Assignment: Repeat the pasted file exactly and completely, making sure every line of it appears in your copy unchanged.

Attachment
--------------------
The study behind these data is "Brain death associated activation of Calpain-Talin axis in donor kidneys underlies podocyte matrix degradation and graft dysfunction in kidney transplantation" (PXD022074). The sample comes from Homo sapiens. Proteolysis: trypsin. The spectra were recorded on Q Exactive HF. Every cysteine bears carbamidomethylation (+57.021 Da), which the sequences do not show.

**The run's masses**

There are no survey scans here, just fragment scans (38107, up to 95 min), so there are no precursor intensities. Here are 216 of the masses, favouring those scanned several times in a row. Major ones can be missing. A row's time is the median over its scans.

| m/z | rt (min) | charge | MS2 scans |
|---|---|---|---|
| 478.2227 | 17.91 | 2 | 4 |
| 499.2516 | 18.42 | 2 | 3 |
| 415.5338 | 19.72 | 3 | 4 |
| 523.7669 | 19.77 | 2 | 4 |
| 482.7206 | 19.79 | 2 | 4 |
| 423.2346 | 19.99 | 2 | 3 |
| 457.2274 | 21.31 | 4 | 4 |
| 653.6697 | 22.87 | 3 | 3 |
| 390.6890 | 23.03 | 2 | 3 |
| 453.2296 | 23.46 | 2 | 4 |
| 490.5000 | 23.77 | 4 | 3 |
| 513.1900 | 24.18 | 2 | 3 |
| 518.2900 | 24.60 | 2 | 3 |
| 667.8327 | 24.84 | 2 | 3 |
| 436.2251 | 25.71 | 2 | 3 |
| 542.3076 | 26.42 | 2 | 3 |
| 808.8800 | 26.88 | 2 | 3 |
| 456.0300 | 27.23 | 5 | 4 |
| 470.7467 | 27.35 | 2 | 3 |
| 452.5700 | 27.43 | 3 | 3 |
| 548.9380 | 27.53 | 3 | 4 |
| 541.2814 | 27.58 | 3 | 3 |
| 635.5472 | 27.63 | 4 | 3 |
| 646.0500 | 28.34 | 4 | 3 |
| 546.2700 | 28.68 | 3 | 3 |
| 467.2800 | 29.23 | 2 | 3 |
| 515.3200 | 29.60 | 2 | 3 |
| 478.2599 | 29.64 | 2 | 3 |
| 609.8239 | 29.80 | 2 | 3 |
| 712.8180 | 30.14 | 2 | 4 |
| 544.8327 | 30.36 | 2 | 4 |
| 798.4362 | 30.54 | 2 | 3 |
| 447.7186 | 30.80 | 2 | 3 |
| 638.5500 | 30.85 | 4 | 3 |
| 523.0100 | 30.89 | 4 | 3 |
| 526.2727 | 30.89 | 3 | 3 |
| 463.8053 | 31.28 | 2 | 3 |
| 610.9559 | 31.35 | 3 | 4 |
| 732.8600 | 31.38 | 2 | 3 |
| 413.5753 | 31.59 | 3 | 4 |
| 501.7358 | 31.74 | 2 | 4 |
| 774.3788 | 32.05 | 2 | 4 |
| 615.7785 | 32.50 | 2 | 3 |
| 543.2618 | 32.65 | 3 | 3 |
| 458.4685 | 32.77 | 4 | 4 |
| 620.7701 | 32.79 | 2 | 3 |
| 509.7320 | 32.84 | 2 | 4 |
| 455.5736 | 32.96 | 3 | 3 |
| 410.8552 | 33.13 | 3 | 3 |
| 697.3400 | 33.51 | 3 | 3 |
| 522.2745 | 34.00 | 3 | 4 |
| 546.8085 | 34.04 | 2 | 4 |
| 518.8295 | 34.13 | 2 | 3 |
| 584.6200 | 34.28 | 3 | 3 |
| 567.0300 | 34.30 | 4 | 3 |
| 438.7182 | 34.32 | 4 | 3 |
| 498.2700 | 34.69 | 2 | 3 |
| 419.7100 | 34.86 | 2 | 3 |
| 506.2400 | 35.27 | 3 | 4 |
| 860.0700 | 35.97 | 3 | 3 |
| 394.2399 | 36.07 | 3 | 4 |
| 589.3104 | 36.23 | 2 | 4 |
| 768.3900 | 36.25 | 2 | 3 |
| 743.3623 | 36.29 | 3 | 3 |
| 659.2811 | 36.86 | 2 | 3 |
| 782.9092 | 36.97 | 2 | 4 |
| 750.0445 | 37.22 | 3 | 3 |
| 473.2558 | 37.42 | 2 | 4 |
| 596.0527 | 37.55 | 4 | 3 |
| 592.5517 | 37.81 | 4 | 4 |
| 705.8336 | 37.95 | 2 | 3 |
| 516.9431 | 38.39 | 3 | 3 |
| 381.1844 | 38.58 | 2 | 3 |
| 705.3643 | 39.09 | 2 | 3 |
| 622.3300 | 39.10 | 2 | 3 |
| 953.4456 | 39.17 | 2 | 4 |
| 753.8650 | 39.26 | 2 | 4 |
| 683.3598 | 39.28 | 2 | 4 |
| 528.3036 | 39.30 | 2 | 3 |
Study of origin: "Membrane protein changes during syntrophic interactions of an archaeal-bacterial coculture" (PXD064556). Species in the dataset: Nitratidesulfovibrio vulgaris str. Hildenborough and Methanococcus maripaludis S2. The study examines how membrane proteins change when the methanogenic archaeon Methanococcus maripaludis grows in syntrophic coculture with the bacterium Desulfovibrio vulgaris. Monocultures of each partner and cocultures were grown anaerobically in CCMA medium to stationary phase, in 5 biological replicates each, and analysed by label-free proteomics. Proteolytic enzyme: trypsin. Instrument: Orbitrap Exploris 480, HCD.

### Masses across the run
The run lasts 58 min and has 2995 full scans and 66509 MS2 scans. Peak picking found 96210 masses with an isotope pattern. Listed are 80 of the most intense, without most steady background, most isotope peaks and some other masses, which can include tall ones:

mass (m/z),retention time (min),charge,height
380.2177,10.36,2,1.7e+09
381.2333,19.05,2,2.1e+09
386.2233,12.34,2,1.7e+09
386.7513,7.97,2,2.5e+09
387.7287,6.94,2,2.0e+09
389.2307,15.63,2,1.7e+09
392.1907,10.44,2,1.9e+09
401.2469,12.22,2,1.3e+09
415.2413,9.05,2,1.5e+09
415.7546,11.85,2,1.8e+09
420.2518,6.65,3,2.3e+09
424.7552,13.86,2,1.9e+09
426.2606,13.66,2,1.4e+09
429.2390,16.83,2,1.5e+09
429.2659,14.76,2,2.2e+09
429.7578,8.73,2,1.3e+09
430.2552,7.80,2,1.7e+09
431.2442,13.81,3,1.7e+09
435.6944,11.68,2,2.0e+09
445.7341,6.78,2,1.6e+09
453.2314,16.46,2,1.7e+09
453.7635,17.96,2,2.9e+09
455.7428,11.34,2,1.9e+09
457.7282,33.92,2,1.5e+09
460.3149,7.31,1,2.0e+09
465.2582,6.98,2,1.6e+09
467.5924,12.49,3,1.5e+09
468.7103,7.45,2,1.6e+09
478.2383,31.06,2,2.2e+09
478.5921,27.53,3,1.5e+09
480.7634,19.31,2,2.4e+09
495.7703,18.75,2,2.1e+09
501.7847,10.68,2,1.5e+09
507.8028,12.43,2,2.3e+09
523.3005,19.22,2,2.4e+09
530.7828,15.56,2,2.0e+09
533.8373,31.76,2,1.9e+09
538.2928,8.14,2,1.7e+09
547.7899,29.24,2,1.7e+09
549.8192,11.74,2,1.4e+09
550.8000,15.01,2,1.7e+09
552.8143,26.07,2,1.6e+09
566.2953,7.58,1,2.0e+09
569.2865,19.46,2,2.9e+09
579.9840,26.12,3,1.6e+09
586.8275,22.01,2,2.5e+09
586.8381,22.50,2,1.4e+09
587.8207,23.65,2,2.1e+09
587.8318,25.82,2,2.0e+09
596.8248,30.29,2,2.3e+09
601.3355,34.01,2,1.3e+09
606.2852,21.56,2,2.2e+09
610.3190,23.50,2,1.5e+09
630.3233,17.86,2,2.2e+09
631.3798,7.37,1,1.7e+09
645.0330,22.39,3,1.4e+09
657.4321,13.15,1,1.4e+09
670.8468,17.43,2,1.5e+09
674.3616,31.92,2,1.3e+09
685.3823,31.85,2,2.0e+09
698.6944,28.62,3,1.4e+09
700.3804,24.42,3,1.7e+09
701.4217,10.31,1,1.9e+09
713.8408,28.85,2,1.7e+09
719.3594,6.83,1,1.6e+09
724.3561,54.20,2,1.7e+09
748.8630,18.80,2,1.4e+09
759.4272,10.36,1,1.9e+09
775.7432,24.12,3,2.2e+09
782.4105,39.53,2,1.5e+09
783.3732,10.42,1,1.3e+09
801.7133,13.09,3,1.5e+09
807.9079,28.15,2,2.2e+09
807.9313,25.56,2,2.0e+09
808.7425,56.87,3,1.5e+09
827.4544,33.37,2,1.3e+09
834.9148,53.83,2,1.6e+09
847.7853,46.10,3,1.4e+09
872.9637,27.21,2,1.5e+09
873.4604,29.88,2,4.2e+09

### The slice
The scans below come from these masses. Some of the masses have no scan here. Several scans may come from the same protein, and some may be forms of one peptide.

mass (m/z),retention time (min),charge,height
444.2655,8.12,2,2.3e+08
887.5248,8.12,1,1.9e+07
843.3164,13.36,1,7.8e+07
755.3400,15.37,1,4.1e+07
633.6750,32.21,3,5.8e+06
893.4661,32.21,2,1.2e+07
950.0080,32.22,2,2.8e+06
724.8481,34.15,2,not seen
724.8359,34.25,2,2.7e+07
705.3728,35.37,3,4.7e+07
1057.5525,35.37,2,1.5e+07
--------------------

The study behind these data is "Brain death associated activation of Calpain-Talin axis in donor kidneys underlies podocyte matrix degradation and graft dysfunction in kidney transplantation" (PXD022074). The sample comes from Homo sapiens. Proteolysis: trypsin. The spectra were recorded on Q Exactive HF. Every cysteine bears carbamidomethylation (+57.021 Da), which the sequences do not show.

**The run's masses**

There are no survey scans here, just fragment scans (38107, up to 95 min), so there are no precursor intensities. Here are 216 of the masses, favouring those scanned several times in a row. Major ones can be missing. A row's time is the median over its scans.

| m/z | rt (min) | charge | MS2 scans |
|---|---|---|---|
| 478.2227 | 17.91 | 2 | 4 |
| 499.2516 | 18.42 | 2 | 3 |
| 415.5338 | 19.72 | 3 | 4 |
| 523.7669 | 19.77 | 2 | 4 |
| 482.7206 | 19.79 | 2 | 4 |
| 423.2346 | 19.99 | 2 | 3 |
| 457.2274 | 21.31 | 4 | 4 |
| 653.6697 | 22.87 | 3 | 3 |
| 390.6890 | 23.03 | 2 | 3 |
| 453.2296 | 23.46 | 2 | 4 |
| 490.5000 | 23.77 | 4 | 3 |
| 513.1900 | 24.18 | 2 | 3 |
| 518.2900 | 24.60 | 2 | 3 |
| 667.8327 | 24.84 | 2 | 3 |
| 436.2251 | 25.71 | 2 | 3 |
| 542.3076 | 26.42 | 2 | 3 |
| 808.8800 | 26.88 | 2 | 3 |
| 456.0300 | 27.23 | 5 | 4 |
| 470.7467 | 27.35 | 2 | 3 |
| 452.5700 | 27.43 | 3 | 3 |
| 548.9380 | 27.53 | 3 | 4 |
| 541.2814 | 27.58 | 3 | 3 |
| 635.5472 | 27.63 | 4 | 3 |
| 646.0500 | 28.34 | 4 | 3 |
| 546.2700 | 28.68 | 3 | 3 |
| 467.2800 | 29.23 | 2 | 3 |
| 515.3200 | 29.60 | 2 | 3 |
| 478.2599 | 29.64 | 2 | 3 |
| 609.8239 | 29.80 | 2 | 3 |
| 712.8180 | 30.14 | 2 | 4 |
| 544.8327 | 30.36 | 2 | 4 |
| 798.4362 | 30.54 | 2 | 3 |
| 447.7186 | 30.80 | 2 | 3 |
| 638.5500 | 30.85 | 4 | 3 |
| 523.0100 | 30.89 | 4 | 3 |
| 526.2727 | 30.89 | 3 | 3 |
| 463.8053 | 31.28 | 2 | 3 |
| 610.9559 | 31.35 | 3 | 4 |
| 732.8600 | 31.38 | 2 | 3 |
| 413.5753 | 31.59 | 3 | 4 |
| 501.7358 | 31.74 | 2 | 4 |
| 774.3788 | 32.05 | 2 | 4 |
| 615.7785 | 32.50 | 2 | 3 |
| 543.2618 | 32.65 | 3 | 3 |
| 458.4685 | 32.77 | 4 | 4 |
| 620.7701 | 32.79 | 2 | 3 |
| 509.7320 | 32.84 | 2 | 4 |
| 455.5736 | 32.96 | 3 | 3 |
| 410.8552 | 33.13 | 3 | 3 |
| 697.3400 | 33.51 | 3 | 3 |
| 522.2745 | 34.00 | 3 | 4 |
| 546.8085 | 34.04 | 2 | 4 |
| 518.8295 | 34.13 | 2 | 3 |
| 584.6200 | 34.28 | 3 | 3 |
| 567.0300 | 34.30 | 4 | 3 |
| 438.7182 | 34.32 | 4 | 3 |
| 498.2700 | 34.69 | 2 | 3 |
| 419.7100 | 34.86 | 2 | 3 |
| 506.2400 | 35.27 | 3 | 4 |
| 860.0700 | 35.97 | 3 | 3 |
| 394.2399 | 36.07 | 3 | 4 |
| 589.3104 | 36.23 | 2 | 4 |
| 768.3900 | 36.25 | 2 | 3 |
| 743.3623 | 36.29 | 3 | 3 |
| 659.2811 | 36.86 | 2 | 3 |
| 782.9092 | 36.97 | 2 | 4 |
| 750.0445 | 37.22 | 3 | 3 |
| 473.2558 | 37.42 | 2 | 4 |
| 596.0527 | 37.55 | 4 | 3 |
| 592.5517 | 37.81 | 4 | 4 |
| 705.8336 | 37.95 | 2 | 3 |
| 516.9431 | 38.39 | 3 | 3 |
| 381.1844 | 38.58 | 2 | 3 |
| 705.3643 | 39.09 | 2 | 3 |
| 622.3300 | 39.10 | 2 | 3 |
| 953.4456 | 39.17 | 2 | 4 |
| 753.8650 | 39.26 | 2 | 4 |
| 683.3598 | 39.28 | 2 | 4 |
| 528.3036 | 39.30 | 2 | 3 |
Study of origin: "Membrane protein changes during syntrophic interactions of an archaeal-bacterial coculture" (PXD064556). Species in the dataset: Nitratidesulfovibrio vulgaris str. Hildenborough and Methanococcus maripaludis S2. The study examines how membrane proteins change when the methanogenic archaeon Methanococcus maripaludis grows in syntrophic coculture with the bacterium Desulfovibrio vulgaris. Monocultures of each partner and cocultures were grown anaerobically in CCMA medium to stationary phase, in 5 biological replicates each, and analysed by label-free proteomics. Proteolytic enzyme: trypsin. Instrument: Orbitrap Exploris 480, HCD.

### Masses across the run
The run lasts 58 min and has 2995 full scans and 66509 MS2 scans. Peak picking found 96210 masses with an isotope pattern. Listed are 80 of the most intense, without most steady background, most isotope peaks and some other masses, which can include tall ones:

mass (m/z),retention time (min),charge,height
380.2177,10.36,2,1.7e+09
381.2333,19.05,2,2.1e+09
386.2233,12.34,2,1.7e+09
386.7513,7.97,2,2.5e+09
387.7287,6.94,2,2.0e+09
389.2307,15.63,2,1.7e+09
392.1907,10.44,2,1.9e+09
401.2469,12.22,2,1.3e+09
415.2413,9.05,2,1.5e+09
415.7546,11.85,2,1.8e+09
420.2518,6.65,3,2.3e+09
424.7552,13.86,2,1.9e+09
426.2606,13.66,2,1.4e+09
429.2390,16.83,2,1.5e+09
429.2659,14.76,2,2.2e+09
429.7578,8.73,2,1.3e+09
430.2552,7.80,2,1.7e+09
431.2442,13.81,3,1.7e+09
435.6944,11.68,2,2.0e+09
445.7341,6.78,2,1.6e+09
453.2314,16.46,2,1.7e+09
453.7635,17.96,2,2.9e+09
455.7428,11.34,2,1.9e+09
457.7282,33.92,2,1.5e+09
460.3149,7.31,1,2.0e+09
465.2582,6.98,2,1.6e+09
467.5924,12.49,3,1.5e+09
468.7103,7.45,2,1.6e+09
478.2383,31.06,2,2.2e+09
478.5921,27.53,3,1.5e+09
480.7634,19.31,2,2.4e+09
495.7703,18.75,2,2.1e+09
501.7847,10.68,2,1.5e+09
507.8028,12.43,2,2.3e+09
523.3005,19.22,2,2.4e+09
530.7828,15.56,2,2.0e+09
533.8373,31.76,2,1.9e+09
538.2928,8.14,2,1.7e+09
547.7899,29.24,2,1.7e+09
549.8192,11.74,2,1.4e+09
550.8000,15.01,2,1.7e+09
552.8143,26.07,2,1.6e+09
566.2953,7.58,1,2.0e+09
569.2865,19.46,2,2.9e+09
579.9840,26.12,3,1.6e+09
586.8275,22.01,2,2.5e+09
586.8381,22.50,2,1.4e+09
587.8207,23.65,2,2.1e+09
587.8318,25.82,2,2.0e+09
596.8248,30.29,2,2.3e+09
601.3355,34.01,2,1.3e+09
606.2852,21.56,2,2.2e+09
610.3190,23.50,2,1.5e+09
630.3233,17.86,2,2.2e+09
631.3798,7.37,1,1.7e+09
645.0330,22.39,3,1.4e+09
657.4321,13.15,1,1.4e+09
670.8468,17.43,2,1.5e+09
674.3616,31.92,2,1.3e+09
685.3823,31.85,2,2.0e+09
698.6944,28.62,3,1.4e+09
700.3804,24.42,3,1.7e+09
701.4217,10.31,1,1.9e+09
713.8408,28.85,2,1.7e+09
719.3594,6.83,1,1.6e+09
724.3561,54.20,2,1.7e+09
748.8630,18.80,2,1.4e+09
759.4272,10.36,1,1.9e+09
775.7432,24.12,3,2.2e+09
782.4105,39.53,2,1.5e+09
783.3732,10.42,1,1.3e+09
801.7133,13.09,3,1.5e+09
807.9079,28.15,2,2.2e+09
807.9313,25.56,2,2.0e+09
808.7425,56.87,3,1.5e+09
827.4544,33.37,2,1.3e+09
834.9148,53.83,2,1.6e+09
847.7853,46.10,3,1.4e+09
872.9637,27.21,2,1.5e+09
873.4604,29.88,2,4.2e+09

### The slice
The scans below come from these masses. Some of the masses have no scan here. Several scans may come from the same protein, and some may be forms of one peptide.

mass (m/z),retention time (min),charge,height
444.2655,8.12,2,2.3e+08
887.5248,8.12,1,1.9e+07
843.3164,13.36,1,7.8e+07
755.3400,15.37,1,4.1e+07
633.6750,32.21,3,5.8e+06
893.4661,32.21,2,1.2e+07
950.0080,32.22,2,2.8e+06
724.8481,34.15,2,not seen
724.8359,34.25,2,2.7e+07
705.3728,35.37,3,4.7e+07
1057.5525,35.37,2,1.5e+07